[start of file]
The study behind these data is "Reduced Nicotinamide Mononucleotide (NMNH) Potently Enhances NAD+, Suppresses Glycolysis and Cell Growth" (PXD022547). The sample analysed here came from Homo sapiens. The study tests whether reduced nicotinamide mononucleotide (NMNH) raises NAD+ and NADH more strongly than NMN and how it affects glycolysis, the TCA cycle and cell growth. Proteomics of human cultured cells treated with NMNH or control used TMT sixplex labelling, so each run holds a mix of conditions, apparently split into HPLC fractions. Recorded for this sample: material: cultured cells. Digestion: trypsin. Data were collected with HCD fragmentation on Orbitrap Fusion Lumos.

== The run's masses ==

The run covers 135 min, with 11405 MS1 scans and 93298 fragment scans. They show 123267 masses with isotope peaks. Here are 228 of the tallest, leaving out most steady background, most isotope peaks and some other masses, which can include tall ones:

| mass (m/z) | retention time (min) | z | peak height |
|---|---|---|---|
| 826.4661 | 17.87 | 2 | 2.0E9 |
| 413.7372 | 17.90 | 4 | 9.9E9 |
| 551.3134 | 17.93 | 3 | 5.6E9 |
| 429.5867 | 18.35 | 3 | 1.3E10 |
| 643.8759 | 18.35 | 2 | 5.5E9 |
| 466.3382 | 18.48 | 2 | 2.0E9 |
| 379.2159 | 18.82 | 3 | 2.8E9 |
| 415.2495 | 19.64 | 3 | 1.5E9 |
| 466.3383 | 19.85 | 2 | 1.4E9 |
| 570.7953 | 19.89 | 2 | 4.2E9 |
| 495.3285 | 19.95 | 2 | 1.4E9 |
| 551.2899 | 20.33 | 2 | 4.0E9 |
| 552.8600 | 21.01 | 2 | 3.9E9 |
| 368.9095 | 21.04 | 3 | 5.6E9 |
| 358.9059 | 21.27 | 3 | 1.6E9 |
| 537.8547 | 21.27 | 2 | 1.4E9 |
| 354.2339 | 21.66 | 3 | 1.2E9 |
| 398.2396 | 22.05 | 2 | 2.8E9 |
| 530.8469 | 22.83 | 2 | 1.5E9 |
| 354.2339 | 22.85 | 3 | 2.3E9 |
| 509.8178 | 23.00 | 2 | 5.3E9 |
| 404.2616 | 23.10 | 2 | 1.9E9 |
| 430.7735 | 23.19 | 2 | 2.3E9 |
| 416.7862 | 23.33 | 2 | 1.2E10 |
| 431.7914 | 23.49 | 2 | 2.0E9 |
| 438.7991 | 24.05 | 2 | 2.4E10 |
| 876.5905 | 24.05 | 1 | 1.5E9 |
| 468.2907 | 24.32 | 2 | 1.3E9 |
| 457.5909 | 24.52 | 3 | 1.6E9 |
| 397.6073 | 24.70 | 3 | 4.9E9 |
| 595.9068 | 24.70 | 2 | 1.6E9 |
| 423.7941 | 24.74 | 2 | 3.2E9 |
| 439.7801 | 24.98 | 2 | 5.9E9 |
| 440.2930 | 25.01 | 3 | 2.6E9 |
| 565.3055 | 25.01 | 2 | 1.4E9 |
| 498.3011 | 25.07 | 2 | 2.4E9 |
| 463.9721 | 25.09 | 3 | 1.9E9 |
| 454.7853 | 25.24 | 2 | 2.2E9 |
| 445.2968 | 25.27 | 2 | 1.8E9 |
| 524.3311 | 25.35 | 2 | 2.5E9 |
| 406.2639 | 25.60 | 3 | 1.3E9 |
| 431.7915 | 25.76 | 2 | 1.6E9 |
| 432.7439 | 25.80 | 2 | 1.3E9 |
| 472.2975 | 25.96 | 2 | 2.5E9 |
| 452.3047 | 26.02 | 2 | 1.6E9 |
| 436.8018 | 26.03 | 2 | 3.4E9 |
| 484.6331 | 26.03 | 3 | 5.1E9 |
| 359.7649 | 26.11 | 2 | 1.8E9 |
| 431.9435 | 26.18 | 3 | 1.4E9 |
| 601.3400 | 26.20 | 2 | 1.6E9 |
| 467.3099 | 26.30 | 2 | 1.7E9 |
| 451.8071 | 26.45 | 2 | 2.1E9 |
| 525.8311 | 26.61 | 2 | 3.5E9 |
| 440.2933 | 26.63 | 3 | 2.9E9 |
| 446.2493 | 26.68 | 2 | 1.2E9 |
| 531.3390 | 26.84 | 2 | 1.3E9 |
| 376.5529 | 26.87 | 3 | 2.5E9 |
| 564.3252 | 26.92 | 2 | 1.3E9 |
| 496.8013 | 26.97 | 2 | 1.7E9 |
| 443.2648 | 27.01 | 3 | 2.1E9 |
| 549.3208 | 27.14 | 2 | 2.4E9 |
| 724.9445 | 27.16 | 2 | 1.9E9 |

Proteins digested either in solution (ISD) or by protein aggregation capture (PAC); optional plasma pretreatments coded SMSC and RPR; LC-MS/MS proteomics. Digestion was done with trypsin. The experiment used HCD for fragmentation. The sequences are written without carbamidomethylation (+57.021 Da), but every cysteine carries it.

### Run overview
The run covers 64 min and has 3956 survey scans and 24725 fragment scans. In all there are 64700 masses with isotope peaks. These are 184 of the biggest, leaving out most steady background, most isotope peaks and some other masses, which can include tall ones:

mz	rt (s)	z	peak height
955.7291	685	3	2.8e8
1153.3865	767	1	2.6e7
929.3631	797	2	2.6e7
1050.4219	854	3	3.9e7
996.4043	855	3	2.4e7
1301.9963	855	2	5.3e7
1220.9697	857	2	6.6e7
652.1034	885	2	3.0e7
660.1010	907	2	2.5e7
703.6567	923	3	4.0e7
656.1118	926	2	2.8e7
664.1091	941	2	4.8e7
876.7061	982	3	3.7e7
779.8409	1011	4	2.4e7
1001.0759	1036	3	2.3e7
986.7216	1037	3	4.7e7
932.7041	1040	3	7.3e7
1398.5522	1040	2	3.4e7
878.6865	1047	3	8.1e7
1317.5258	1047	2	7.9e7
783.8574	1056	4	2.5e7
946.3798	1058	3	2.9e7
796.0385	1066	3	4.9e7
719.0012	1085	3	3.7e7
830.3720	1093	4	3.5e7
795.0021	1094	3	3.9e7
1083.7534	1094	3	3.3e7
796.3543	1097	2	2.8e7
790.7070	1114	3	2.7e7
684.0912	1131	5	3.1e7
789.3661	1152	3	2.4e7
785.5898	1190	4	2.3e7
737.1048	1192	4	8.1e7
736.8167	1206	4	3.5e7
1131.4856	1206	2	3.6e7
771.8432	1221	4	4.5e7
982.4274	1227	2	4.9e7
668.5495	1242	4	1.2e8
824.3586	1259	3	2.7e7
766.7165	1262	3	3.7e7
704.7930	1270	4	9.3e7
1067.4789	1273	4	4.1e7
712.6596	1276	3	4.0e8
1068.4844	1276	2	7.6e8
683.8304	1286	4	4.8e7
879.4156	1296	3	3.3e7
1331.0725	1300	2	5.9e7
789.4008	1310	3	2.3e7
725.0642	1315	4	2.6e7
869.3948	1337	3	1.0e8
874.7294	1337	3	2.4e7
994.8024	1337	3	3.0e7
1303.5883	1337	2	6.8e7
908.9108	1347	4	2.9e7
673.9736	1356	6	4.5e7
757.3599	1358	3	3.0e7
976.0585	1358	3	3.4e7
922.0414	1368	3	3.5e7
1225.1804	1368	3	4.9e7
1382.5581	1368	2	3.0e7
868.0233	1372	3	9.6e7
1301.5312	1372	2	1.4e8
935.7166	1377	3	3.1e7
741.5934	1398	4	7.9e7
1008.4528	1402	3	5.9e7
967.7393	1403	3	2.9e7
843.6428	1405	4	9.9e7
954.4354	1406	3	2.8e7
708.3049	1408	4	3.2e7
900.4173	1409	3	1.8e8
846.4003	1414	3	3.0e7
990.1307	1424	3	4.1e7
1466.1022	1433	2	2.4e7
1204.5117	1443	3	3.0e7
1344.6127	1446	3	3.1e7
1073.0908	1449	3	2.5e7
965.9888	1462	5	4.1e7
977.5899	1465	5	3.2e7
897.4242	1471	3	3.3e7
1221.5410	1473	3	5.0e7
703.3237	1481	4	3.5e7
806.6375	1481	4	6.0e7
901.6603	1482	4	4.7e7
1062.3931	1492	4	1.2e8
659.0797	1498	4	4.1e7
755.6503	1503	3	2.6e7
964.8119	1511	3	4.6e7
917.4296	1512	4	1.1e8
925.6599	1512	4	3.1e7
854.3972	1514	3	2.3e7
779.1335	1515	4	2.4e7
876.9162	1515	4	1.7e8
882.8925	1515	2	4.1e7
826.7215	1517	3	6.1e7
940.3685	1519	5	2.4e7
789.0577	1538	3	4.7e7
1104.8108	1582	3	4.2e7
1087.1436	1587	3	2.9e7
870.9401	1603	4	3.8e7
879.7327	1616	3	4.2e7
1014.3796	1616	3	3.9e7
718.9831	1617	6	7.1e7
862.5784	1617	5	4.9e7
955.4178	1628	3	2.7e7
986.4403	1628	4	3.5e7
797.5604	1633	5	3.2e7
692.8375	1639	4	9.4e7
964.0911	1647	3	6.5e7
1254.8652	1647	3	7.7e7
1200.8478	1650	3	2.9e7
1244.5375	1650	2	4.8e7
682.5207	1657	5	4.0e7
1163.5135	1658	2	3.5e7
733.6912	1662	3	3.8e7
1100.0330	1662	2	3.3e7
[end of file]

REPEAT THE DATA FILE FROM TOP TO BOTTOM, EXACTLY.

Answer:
The study behind these data is "Reduced Nicotinamide Mononucleotide (NMNH) Potently Enhances NAD+, Suppresses Glycolysis and Cell Growth" (PXD022547). The sample analysed here came from Homo sapiens. The study tests whether reduced nicotinamide mononucleotide (NMNH) raises NAD+ and NADH more strongly than NMN and how it affects glycolysis, the TCA cycle and cell growth. Proteomics of human cultured cells treated with NMNH or control used TMT sixplex labelling, so each run holds a mix of conditions, apparently split into HPLC fractions. Recorded for this sample: material: cultured cells. Digestion: trypsin. Data were collected with HCD fragmentation on Orbitrap Fusion Lumos.

== The run's masses ==

The run covers 135 min, with 11405 MS1 scans and 93298 fragment scans. They show 123267 masses with isotope peaks. Here are 228 of the tallest, leaving out most steady background, most isotope peaks and some other masses, which can include tall ones:

| mass (m/z) | retention time (min) | z | peak height |
|---|---|---|---|
| 826.4661 | 17.87 | 2 | 2.0E9 |
| 413.7372 | 17.90 | 4 | 9.9E9 |
| 551.3134 | 17.93 | 3 | 5.6E9 |
| 429.5867 | 18.35 | 3 | 1.3E10 |
| 643.8759 | 18.35 | 2 | 5.5E9 |
| 466.3382 | 18.48 | 2 | 2.0E9 |
| 379.2159 | 18.82 | 3 | 2.8E9 |
| 415.2495 | 19.64 | 3 | 1.5E9 |
| 466.3383 | 19.85 | 2 | 1.4E9 |
| 570.7953 | 19.89 | 2 | 4.2E9 |
| 495.3285 | 19.95 | 2 | 1.4E9 |
| 551.2899 | 20.33 | 2 | 4.0E9 |
| 552.8600 | 21.01 | 2 | 3.9E9 |
| 368.9095 | 21.04 | 3 | 5.6E9 |
| 358.9059 | 21.27 | 3 | 1.6E9 |
| 537.8547 | 21.27 | 2 | 1.4E9 |
| 354.2339 | 21.66 | 3 | 1.2E9 |
| 398.2396 | 22.05 | 2 | 2.8E9 |
| 530.8469 | 22.83 | 2 | 1.5E9 |
| 354.2339 | 22.85 | 3 | 2.3E9 |
| 509.8178 | 23.00 | 2 | 5.3E9 |
| 404.2616 | 23.10 | 2 | 1.9E9 |
| 430.7735 | 23.19 | 2 | 2.3E9 |
| 416.7862 | 23.33 | 2 | 1.2E10 |
| 431.7914 | 23.49 | 2 | 2.0E9 |
| 438.7991 | 24.05 | 2 | 2.4E10 |
| 876.5905 | 24.05 | 1 | 1.5E9 |
| 468.2907 | 24.32 | 2 | 1.3E9 |
| 457.5909 | 24.52 | 3 | 1.6E9 |
| 397.6073 | 24.70 | 3 | 4.9E9 |
| 595.9068 | 24.70 | 2 | 1.6E9 |
| 423.7941 | 24.74 | 2 | 3.2E9 |
| 439.7801 | 24.98 | 2 | 5.9E9 |
| 440.2930 | 25.01 | 3 | 2.6E9 |
| 565.3055 | 25.01 | 2 | 1.4E9 |
| 498.3011 | 25.07 | 2 | 2.4E9 |
| 463.9721 | 25.09 | 3 | 1.9E9 |
| 454.7853 | 25.24 | 2 | 2.2E9 |
| 445.2968 | 25.27 | 2 | 1.8E9 |
| 524.3311 | 25.35 | 2 | 2.5E9 |
| 406.2639 | 25.60 | 3 | 1.3E9 |
| 431.7915 | 25.76 | 2 | 1.6E9 |
| 432.7439 | 25.80 | 2 | 1.3E9 |
| 472.2975 | 25.96 | 2 | 2.5E9 |
| 452.3047 | 26.02 | 2 | 1.6E9 |
| 436.8018 | 26.03 | 2 | 3.4E9 |
| 484.6331 | 26.03 | 3 | 5.1E9 |
| 359.7649 | 26.11 | 2 | 1.8E9 |
| 431.9435 | 26.18 | 3 | 1.4E9 |
| 601.3400 | 26.20 | 2 | 1.6E9 |
| 467.3099 | 26.30 | 2 | 1.7E9 |
| 451.8071 | 26.45 | 2 | 2.1E9 |
| 525.8311 | 26.61 | 2 | 3.5E9 |
| 440.2933 | 26.63 | 3 | 2.9E9 |
| 446.2493 | 26.68 | 2 | 1.2E9 |
| 531.3390 | 26.84 | 2 | 1.3E9 |
| 376.5529 | 26.87 | 3 | 2.5E9 |
| 564.3252 | 26.92 | 2 | 1.3E9 |
| 496.8013 | 26.97 | 2 | 1.7E9 |
| 443.2648 | 27.01 | 3 | 2.1E9 |
| 549.3208 | 27.14 | 2 | 2.4E9 |
| 724.9445 | 27.16 | 2 | 1.9E9 |

Proteins digested either in solution (ISD) or by protein aggregation capture (PAC); optional plasma pretreatments coded SMSC and RPR; LC-MS/MS proteomics. Digestion was done with trypsin. The experiment used HCD for fragmentation. The sequences are written without carbamidomethylation (+57.021 Da), but every cysteine carries it.

### Run overview
The run covers 64 min and has 3956 survey scans and 24725 fragment scans. In all there are 64700 masses with isotope peaks. These are 184 of the biggest, leaving out most steady background, most isotope peaks and some other masses, which can include tall ones:

mz	rt (s)	z	peak height
955.7291	685	3	2.8e8
1153.3865	767	1	2.6e7
929.3631	797	2	2.6e7
1050.4219	854	3	3.9e7
996.4043	855	3	2.4e7
1301.9963	855	2	5.3e7
1220.9697	857	2	6.6e7
652.1034	885	2	3.0e7
660.1010	907	2	2.5e7
703.6567	923	3	4.0e7
656.1118	926	2	2.8e7
664.1091	941	2	4.8e7
876.7061	982	3	3.7e7
779.8409	1011	4	2.4e7
1001.0759	1036	3	2.3e7
986.7216	1037	3	4.7e7
932.7041	1040	3	7.3e7
1398.5522	1040	2	3.4e7
878.6865	1047	3	8.1e7
1317.5258	1047	2	7.9e7
783.8574	1056	4	2.5e7
946.3798	1058	3	2.9e7
796.0385	1066	3	4.9e7
719.0012	1085	3	3.7e7
830.3720	1093	4	3.5e7
795.0021	1094	3	3.9e7
1083.7534	1094	3	3.3e7
796.3543	1097	2	2.8e7
790.7070	1114	3	2.7e7
684.0912	1131	5	3.1e7
789.3661	1152	3	2.4e7
785.5898	1190	4	2.3e7
737.1048	1192	4	8.1e7
736.8167	1206	4	3.5e7
1131.4856	1206	2	3.6e7
771.8432	1221	4	4.5e7
982.4274	1227	2	4.9e7
668.5495	1242	4	1.2e8
824.3586	1259	3	2.7e7
766.7165	1262	3	3.7e7
704.7930	1270	4	9.3e7
1067.4789	1273	4	4.1e7
712.6596	1276	3	4.0e8
1068.4844	1276	2	7.6e8
683.8304	1286	4	4.8e7
879.4156	1296	3	3.3e7
1331.0725	1300	2	5.9e7
789.4008	1310	3	2.3e7
725.0642	1315	4	2.6e7
869.3948	1337	3	1.0e8
874.7294	1337	3	2.4e7
994.8024	1337	3	3.0e7
1303.5883	1337	2	6.8e7
908.9108	1347	4	2.9e7
673.9736	1356	6	4.5e7
757.3599	1358	3	3.0e7
976.0585	1358	3	3.4e7
922.0414	1368	3	3.5e7
1225.1804	1368	3	4.9e7
1382.5581	1368	2	3.0e7
868.0233	1372	3	9.6e7
1301.5312	1372	2	1.4e8
935.7166	1377	3	3.1e7
741.5934	1398	4	7.9e7
1008.4528	1402	3	5.9e7
967.7393	1403	3	2.9e7
843.6428	1405	4	9.9e7
954.4354	1406	3	2.8e7
708.3049	1408	4	3.2e7
900.4173	1409	3	1.8e8
846.4003	1414	3	3.0e7
990.1307	1424	3	4.1e7
1466.1022	1433	2	2.4e7
1204.5117	1443	3	3.0e7
1344.6127	1446	3	3.1e7
1073.0908	1449	3	2.5e7
965.9888	1462	5	4.1e7
977.5899	1465	5	3.2e7
897.4242	1471	3	3.3e7
1221.5410	1473	3	5.0e7
703.3237	1481	4	3.5e7
806.6375	1481	4	6.0e7
901.6603	1482	4	4.7e7
1062.3931	1492	4	1.2e8
659.0797	1498	4	4.1e7
755.6503	1503	3	2.6e7
964.8119	1511	3	4.6e7
917.4296	1512	4	1.1e8
925.6599	1512	4	3.1e7
854.3972	1514	3	2.3e7
779.1335	1515	4	2.4e7
876.9162	1515	4	1.7e8
882.8925	1515	2	4.1e7
826.7215	1517	3	6.1e7
940.3685	1519	5	2.4e7
789.0577	1538	3	4.7e7
1104.8108	1582	3	4.2e7
1087.1436	1587	3	2.9e7
870.9401	1603	4	3.8e7
879.7327	1616	3	4.2e7
1014.3796	1616	3	3.9e7
718.9831	1617	6	7.1e7
862.5784	1617	5	4.9e7
955.4178	1628	3	2.7e7
986.4403	1628	4	3.5e7
797.5604	1633	5	3.2e7
692.8375	1639	4	9.4e7
964.0911	1647	3	6.5e7
1254.8652	1647	3	7.7e7
1200.8478	1650	3	2.9e7
1244.5375	1650	2	4.8e7
682.5207	1657	5	4.0e7
1163.5135	1658	2	3.5e7
733.6912	1662	3	3.8e7
1100.0330	1662	2	3.3e7